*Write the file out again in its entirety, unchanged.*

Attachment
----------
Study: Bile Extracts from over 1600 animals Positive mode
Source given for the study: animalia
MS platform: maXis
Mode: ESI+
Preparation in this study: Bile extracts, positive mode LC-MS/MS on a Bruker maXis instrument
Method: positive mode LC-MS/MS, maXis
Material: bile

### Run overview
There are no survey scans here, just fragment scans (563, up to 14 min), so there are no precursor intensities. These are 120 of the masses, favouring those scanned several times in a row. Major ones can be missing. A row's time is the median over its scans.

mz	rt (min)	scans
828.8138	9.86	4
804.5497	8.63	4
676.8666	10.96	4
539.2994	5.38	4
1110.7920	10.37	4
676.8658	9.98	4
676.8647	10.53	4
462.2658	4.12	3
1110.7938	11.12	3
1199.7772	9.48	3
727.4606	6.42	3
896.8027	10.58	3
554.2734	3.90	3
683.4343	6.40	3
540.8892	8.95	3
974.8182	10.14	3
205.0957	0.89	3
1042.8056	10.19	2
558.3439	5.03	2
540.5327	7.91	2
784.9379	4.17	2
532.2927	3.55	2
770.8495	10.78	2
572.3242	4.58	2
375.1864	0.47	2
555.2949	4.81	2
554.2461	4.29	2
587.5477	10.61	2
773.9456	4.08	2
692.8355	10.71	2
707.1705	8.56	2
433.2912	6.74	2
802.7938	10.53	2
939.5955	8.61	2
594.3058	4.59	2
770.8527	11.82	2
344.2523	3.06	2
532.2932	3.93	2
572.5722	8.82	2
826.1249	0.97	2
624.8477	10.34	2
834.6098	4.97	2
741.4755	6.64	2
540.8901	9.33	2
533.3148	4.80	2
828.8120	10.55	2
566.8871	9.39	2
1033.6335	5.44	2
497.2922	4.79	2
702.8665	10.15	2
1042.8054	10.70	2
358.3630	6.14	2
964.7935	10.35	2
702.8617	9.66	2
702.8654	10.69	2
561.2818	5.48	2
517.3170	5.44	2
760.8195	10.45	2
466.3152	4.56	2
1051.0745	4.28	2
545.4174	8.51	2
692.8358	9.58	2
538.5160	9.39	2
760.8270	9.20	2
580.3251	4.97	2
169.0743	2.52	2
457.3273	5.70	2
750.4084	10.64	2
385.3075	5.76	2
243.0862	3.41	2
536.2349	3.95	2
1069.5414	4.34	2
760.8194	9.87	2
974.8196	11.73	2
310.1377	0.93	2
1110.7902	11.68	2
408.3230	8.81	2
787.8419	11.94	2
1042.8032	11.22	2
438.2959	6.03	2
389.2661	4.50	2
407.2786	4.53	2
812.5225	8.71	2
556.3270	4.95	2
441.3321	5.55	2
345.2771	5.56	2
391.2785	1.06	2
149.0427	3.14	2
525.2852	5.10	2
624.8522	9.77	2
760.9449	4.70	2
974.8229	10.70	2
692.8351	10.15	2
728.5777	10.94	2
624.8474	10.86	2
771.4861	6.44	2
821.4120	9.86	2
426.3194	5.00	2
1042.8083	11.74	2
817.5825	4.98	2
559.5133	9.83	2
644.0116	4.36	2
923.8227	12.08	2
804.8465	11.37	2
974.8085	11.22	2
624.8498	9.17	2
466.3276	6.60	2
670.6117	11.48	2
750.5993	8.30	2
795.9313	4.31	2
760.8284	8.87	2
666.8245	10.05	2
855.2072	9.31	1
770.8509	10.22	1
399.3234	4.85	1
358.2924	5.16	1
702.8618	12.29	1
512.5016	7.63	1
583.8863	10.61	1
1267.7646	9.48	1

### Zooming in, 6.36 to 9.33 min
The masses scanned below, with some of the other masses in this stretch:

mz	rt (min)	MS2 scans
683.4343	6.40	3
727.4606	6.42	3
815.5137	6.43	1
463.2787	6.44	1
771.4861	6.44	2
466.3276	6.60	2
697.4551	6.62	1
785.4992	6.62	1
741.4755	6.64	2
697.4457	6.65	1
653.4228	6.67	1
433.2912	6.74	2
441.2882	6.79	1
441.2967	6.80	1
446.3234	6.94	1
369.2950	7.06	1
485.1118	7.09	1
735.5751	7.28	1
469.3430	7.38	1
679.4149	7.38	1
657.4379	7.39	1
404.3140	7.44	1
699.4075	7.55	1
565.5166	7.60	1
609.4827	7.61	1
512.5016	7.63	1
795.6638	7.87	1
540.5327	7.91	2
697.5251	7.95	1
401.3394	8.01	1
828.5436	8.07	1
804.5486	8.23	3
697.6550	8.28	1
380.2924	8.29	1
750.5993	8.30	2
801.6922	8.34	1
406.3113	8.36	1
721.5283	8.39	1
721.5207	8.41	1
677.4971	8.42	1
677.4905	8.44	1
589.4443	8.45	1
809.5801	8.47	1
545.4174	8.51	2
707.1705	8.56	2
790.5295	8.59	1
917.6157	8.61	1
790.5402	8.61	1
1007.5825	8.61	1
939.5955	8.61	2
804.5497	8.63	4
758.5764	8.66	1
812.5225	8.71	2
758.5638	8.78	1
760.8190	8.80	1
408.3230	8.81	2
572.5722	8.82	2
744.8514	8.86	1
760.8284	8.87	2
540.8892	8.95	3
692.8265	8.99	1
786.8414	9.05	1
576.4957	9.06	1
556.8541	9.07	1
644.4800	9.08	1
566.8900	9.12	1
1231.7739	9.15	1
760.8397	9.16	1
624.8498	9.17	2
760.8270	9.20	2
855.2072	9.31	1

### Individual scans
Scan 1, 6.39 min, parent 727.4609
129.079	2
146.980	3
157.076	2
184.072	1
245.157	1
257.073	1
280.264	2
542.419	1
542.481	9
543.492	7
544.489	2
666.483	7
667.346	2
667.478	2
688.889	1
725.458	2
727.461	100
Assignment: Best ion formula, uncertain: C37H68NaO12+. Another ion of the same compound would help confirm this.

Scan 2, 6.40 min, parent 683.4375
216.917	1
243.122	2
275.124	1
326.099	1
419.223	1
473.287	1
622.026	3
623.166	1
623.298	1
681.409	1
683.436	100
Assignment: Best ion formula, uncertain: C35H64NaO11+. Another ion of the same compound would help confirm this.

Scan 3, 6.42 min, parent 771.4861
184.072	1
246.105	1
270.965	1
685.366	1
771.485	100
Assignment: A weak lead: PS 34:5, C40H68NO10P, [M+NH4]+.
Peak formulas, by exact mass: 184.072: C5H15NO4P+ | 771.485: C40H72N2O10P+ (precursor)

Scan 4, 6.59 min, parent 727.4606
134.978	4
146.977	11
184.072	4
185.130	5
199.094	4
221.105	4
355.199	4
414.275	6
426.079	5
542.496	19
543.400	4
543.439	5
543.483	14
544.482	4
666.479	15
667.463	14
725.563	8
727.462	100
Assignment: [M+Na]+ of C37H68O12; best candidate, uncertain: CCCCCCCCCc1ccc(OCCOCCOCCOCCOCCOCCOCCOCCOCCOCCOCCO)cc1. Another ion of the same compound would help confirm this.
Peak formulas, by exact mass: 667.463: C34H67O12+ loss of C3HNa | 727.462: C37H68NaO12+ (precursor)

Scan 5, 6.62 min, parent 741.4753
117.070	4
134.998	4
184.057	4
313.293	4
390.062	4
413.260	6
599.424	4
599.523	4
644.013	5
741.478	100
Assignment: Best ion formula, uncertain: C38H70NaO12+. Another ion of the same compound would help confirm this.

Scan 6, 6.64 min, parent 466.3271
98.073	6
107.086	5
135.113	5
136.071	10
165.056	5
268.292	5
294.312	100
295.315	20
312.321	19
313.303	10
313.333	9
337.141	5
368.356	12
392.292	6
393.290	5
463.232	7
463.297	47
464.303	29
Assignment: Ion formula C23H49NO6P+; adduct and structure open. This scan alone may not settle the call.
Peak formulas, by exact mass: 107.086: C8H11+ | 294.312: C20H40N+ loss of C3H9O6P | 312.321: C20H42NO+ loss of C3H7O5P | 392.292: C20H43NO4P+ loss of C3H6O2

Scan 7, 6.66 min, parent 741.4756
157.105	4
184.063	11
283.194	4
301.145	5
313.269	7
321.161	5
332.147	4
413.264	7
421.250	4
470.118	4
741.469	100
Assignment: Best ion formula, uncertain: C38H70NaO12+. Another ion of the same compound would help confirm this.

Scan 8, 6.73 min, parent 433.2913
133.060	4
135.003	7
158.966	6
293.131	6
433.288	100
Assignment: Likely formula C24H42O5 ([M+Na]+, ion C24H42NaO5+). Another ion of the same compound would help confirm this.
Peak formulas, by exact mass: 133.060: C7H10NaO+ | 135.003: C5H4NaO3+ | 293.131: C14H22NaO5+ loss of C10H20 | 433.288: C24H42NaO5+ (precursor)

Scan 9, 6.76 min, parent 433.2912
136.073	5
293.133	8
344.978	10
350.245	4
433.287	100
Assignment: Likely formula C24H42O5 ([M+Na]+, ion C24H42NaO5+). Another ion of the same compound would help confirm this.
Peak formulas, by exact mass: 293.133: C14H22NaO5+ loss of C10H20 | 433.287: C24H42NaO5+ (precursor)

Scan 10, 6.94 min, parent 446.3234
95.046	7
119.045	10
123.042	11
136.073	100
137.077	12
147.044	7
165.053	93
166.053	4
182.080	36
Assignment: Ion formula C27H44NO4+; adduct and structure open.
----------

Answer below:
Study: Bile Extracts from over 1600 animals Positive mode
Source given for the study: animalia
MS platform: maXis
Mode: ESI+
Preparation in this study: Bile extracts, positive mode LC-MS/MS on a Bruker maXis instrument
Method: positive mode LC-MS/MS, maXis
Material: bile

### Run overview
There are no survey scans here, just fragment scans (563, up to 14 min), so there are no precursor intensities. These are 120 of the masses, favouring those scanned several times in a row. Major ones can be missing. A row's time is the median over its scans.

mz	rt (min)	scans
828.8138	9.86	4
804.5497	8.63	4
676.8666	10.96	4
539.2994	5.38	4
1110.7920	10.37	4
676.8658	9.98	4
676.8647	10.53	4
462.2658	4.12	3
1110.7938	11.12	3
1199.7772	9.48	3
727.4606	6.42	3
896.8027	10.58	3
554.2734	3.90	3
683.4343	6.40	3
540.8892	8.95	3
974.8182	10.14	3
205.0957	0.89	3
1042.8056	10.19	2
558.3439	5.03	2
540.5327	7.91	2
784.9379	4.17	2
532.2927	3.55	2
770.8495	10.78	2
572.3242	4.58	2
375.1864	0.47	2
555.2949	4.81	2
554.2461	4.29	2
587.5477	10.61	2
773.9456	4.08	2
692.8355	10.71	2
707.1705	8.56	2
433.2912	6.74	2
802.7938	10.53	2
939.5955	8.61	2
594.3058	4.59	2
770.8527	11.82	2
344.2523	3.06	2
532.2932	3.93	2
572.5722	8.82	2
826.1249	0.97	2
624.8477	10.34	2
834.6098	4.97	2
741.4755	6.64	2
540.8901	9.33	2
533.3148	4.80	2
828.8120	10.55	2
566.8871	9.39	2
1033.6335	5.44	2
497.2922	4.79	2
702.8665	10.15	2
1042.8054	10.70	2
358.3630	6.14	2
964.7935	10.35	2
702.8617	9.66	2
702.8654	10.69	2
561.2818	5.48	2
517.3170	5.44	2
760.8195	10.45	2
466.3152	4.56	2
1051.0745	4.28	2
545.4174	8.51	2
692.8358	9.58	2
538.5160	9.39	2
760.8270	9.20	2
580.3251	4.97	2
169.0743	2.52	2
457.3273	5.70	2
750.4084	10.64	2
385.3075	5.76	2
243.0862	3.41	2
536.2349	3.95	2
1069.5414	4.34	2
760.8194	9.87	2
974.8196	11.73	2
310.1377	0.93	2
1110.7902	11.68	2
408.3230	8.81	2
787.8419	11.94	2
1042.8032	11.22	2
438.2959	6.03	2
389.2661	4.50	2
407.2786	4.53	2
812.5225	8.71	2
556.3270	4.95	2
441.3321	5.55	2
345.2771	5.56	2
391.2785	1.06	2
149.0427	3.14	2
525.2852	5.10	2
624.8522	9.77	2
760.9449	4.70	2
974.8229	10.70	2
692.8351	10.15	2
728.5777	10.94	2
624.8474	10.86	2
771.4861	6.44	2
821.4120	9.86	2
426.3194	5.00	2
1042.8083	11.74	2
817.5825	4.98	2
559.5133	9.83	2
644.0116	4.36	2
923.8227	12.08	2
804.8465	11.37	2
974.8085	11.22	2
624.8498	9.17	2
466.3276	6.60	2
670.6117	11.48	2
750.5993	8.30	2
795.9313	4.31	2
760.8284	8.87	2
666.8245	10.05	2
855.2072	9.31	1
770.8509	10.22	1
399.3234	4.85	1
358.2924	5.16	1
702.8618	12.29	1
512.5016	7.63	1
583.8863	10.61	1
1267.7646	9.48	1

### Zooming in, 6.36 to 9.33 min
The masses scanned below, with some of the other masses in this stretch:

mz	rt (min)	MS2 scans
683.4343	6.40	3
727.4606	6.42	3
815.5137	6.43	1
463.2787	6.44	1
771.4861	6.44	2
466.3276	6.60	2
697.4551	6.62	1
785.4992	6.62	1
741.4755	6.64	2
697.4457	6.65	1
653.4228	6.67	1
433.2912	6.74	2
441.2882	6.79	1
441.2967	6.80	1
446.3234	6.94	1
369.2950	7.06	1
485.1118	7.09	1
735.5751	7.28	1
469.3430	7.38	1
679.4149	7.38	1
657.4379	7.39	1
404.3140	7.44	1
699.4075	7.55	1
565.5166	7.60	1
609.4827	7.61	1
512.5016	7.63	1
795.6638	7.87	1
540.5327	7.91	2
697.5251	7.95	1
401.3394	8.01	1
828.5436	8.07	1
804.5486	8.23	3
697.6550	8.28	1
380.2924	8.29	1
750.5993	8.30	2
801.6922	8.34	1
406.3113	8.36	1
721.5283	8.39	1
721.5207	8.41	1
677.4971	8.42	1
677.4905	8.44	1
589.4443	8.45	1
809.5801	8.47	1
545.4174	8.51	2
707.1705	8.56	2
790.5295	8.59	1
917.6157	8.61	1
790.5402	8.61	1
1007.5825	8.61	1
939.5955	8.61	2
804.5497	8.63	4
758.5764	8.66	1
812.5225	8.71	2
758.5638	8.78	1
760.8190	8.80	1
408.3230	8.81	2
572.5722	8.82	2
744.8514	8.86	1
760.8284	8.87	2
540.8892	8.95	3
692.8265	8.99	1
786.8414	9.05	1
576.4957	9.06	1
556.8541	9.07	1
644.4800	9.08	1
566.8900	9.12	1
1231.7739	9.15	1
760.8397	9.16	1
624.8498	9.17	2
760.8270	9.20	2
855.2072	9.31	1

### Individual scans
Scan 1, 6.39 min, parent 727.4609
129.079	2
146.980	3
157.076	2
184.072	1
245.157	1
257.073	1
280.264	2
542.419	1
542.481	9
543.492	7
544.489	2
666.483	7
667.346	2
667.478	2
688.889	1
725.458	2
727.461	100
Assignment: Best ion formula, uncertain: C37H68NaO12+. Another ion of the same compound would help confirm this.

Scan 2, 6.40 min, parent 683.4375
216.917	1
243.122	2
275.124	1
326.099	1
419.223	1
473.287	1
622.026	3
623.166	1
623.298	1
681.409	1
683.436	100
Assignment: Best ion formula, uncertain: C35H64NaO11+. Another ion of the same compound would help confirm this.

Scan 3, 6.42 min, parent 771.4861
184.072	1
246.105	1
270.965	1
685.366	1
771.485	100
Assignment: A weak lead: PS 34:5, C40H68NO10P, [M+NH4]+.
Peak formulas, by exact mass: 184.072: C5H15NO4P+ | 771.485: C40H72N2O10P+ (precursor)

Scan 4, 6.59 min, parent 727.4606
134.978	4
146.977	11
184.072	4
185.130	5
199.094	4
221.105	4
355.199	4
414.275	6
426.079	5
542.496	19
543.400	4
543.439	5
543.483	14
544.482	4
666.479	15
667.463	14
725.563	8
727.462	100
Assignment: [M+Na]+ of C37H68O12; best candidate, uncertain: CCCCCCCCCc1ccc(OCCOCCOCCOCCOCCOCCOCCOCCOCCOCCOCCO)cc1. Another ion of the same compound would help confirm this.
Peak formulas, by exact mass: 667.463: C34H67O12+ loss of C3HNa | 727.462: C37H68NaO12+ (precursor)

Scan 5, 6.62 min, parent 741.4753
117.070	4
134.998	4
184.057	4
313.293	4
390.062	4
413.260	6
599.424	4
599.523	4
644.013	5
741.478	100
Assignment: Best ion formula, uncertain: C38H70NaO12+. Another ion of the same compound would help confirm this.

Scan 6, 6.64 min, parent 466.3271
98.073	6
107.086	5
135.113	5
136.071	10
165.056	5
268.292	5
294.312	100
295.315	20
312.321	19
313.303	10
313.333	9
337.141	5
368.356	12
392.292	6
393.290	5
463.232	7
463.297	47
464.303	29
Assignment: Ion formula C23H49NO6P+; adduct and structure open. This scan alone may not settle the call.
Peak formulas, by exact mass: 107.086: C8H11+ | 294.312: C20H40N+ loss of C3H9O6P | 312.321: C20H42NO+ loss of C3H7O5P | 392.292: C20H43NO4P+ loss of C3H6O2

Scan 7, 6.66 min, parent 741.4756
157.105	4
184.063	11
283.194	4
301.145	5
313.269	7
321.161	5
332.147	4
413.264	7
421.250	4
470.118	4
741.469	100
Assignment: Best ion formula, uncertain: C38H70NaO12+. Another ion of the same compound would help confirm this.

Scan 8, 6.73 min, parent 433.2913
133.060	4
135.003	7
158.966	6
293.131	6
433.288	100
Assignment: Likely formula C24H42O5 ([M+Na]+, ion C24H42NaO5+). Another ion of the same compound would help confirm this.
Peak formulas, by exact mass: 133.060: C7H10NaO+ | 135.003: C5H4NaO3+ | 293.131: C14H22NaO5+ loss of C10H20 | 433.288: C24H42NaO5+ (precursor)

Scan 9, 6.76 min, parent 433.2912
136.073	5
293.133	8
344.978	10
350.245	4
433.287	100
Assignment: Likely formula C24H42O5 ([M+Na]+, ion C24H42NaO5+). Another ion of the same compound would help confirm this.
Peak formulas, by exact mass: 293.133: C14H22NaO5+ loss of C10H20 | 433.287: C24H42NaO5+ (precursor)

Scan 10, 6.94 min, parent 446.3234
95.046	7
119.045	10
123.042	11
136.073	100
137.077	12
147.044	7
165.053	93
166.053	4
182.080	36
Assignment: Ion formula C27H44NO4+; adduct and structure open.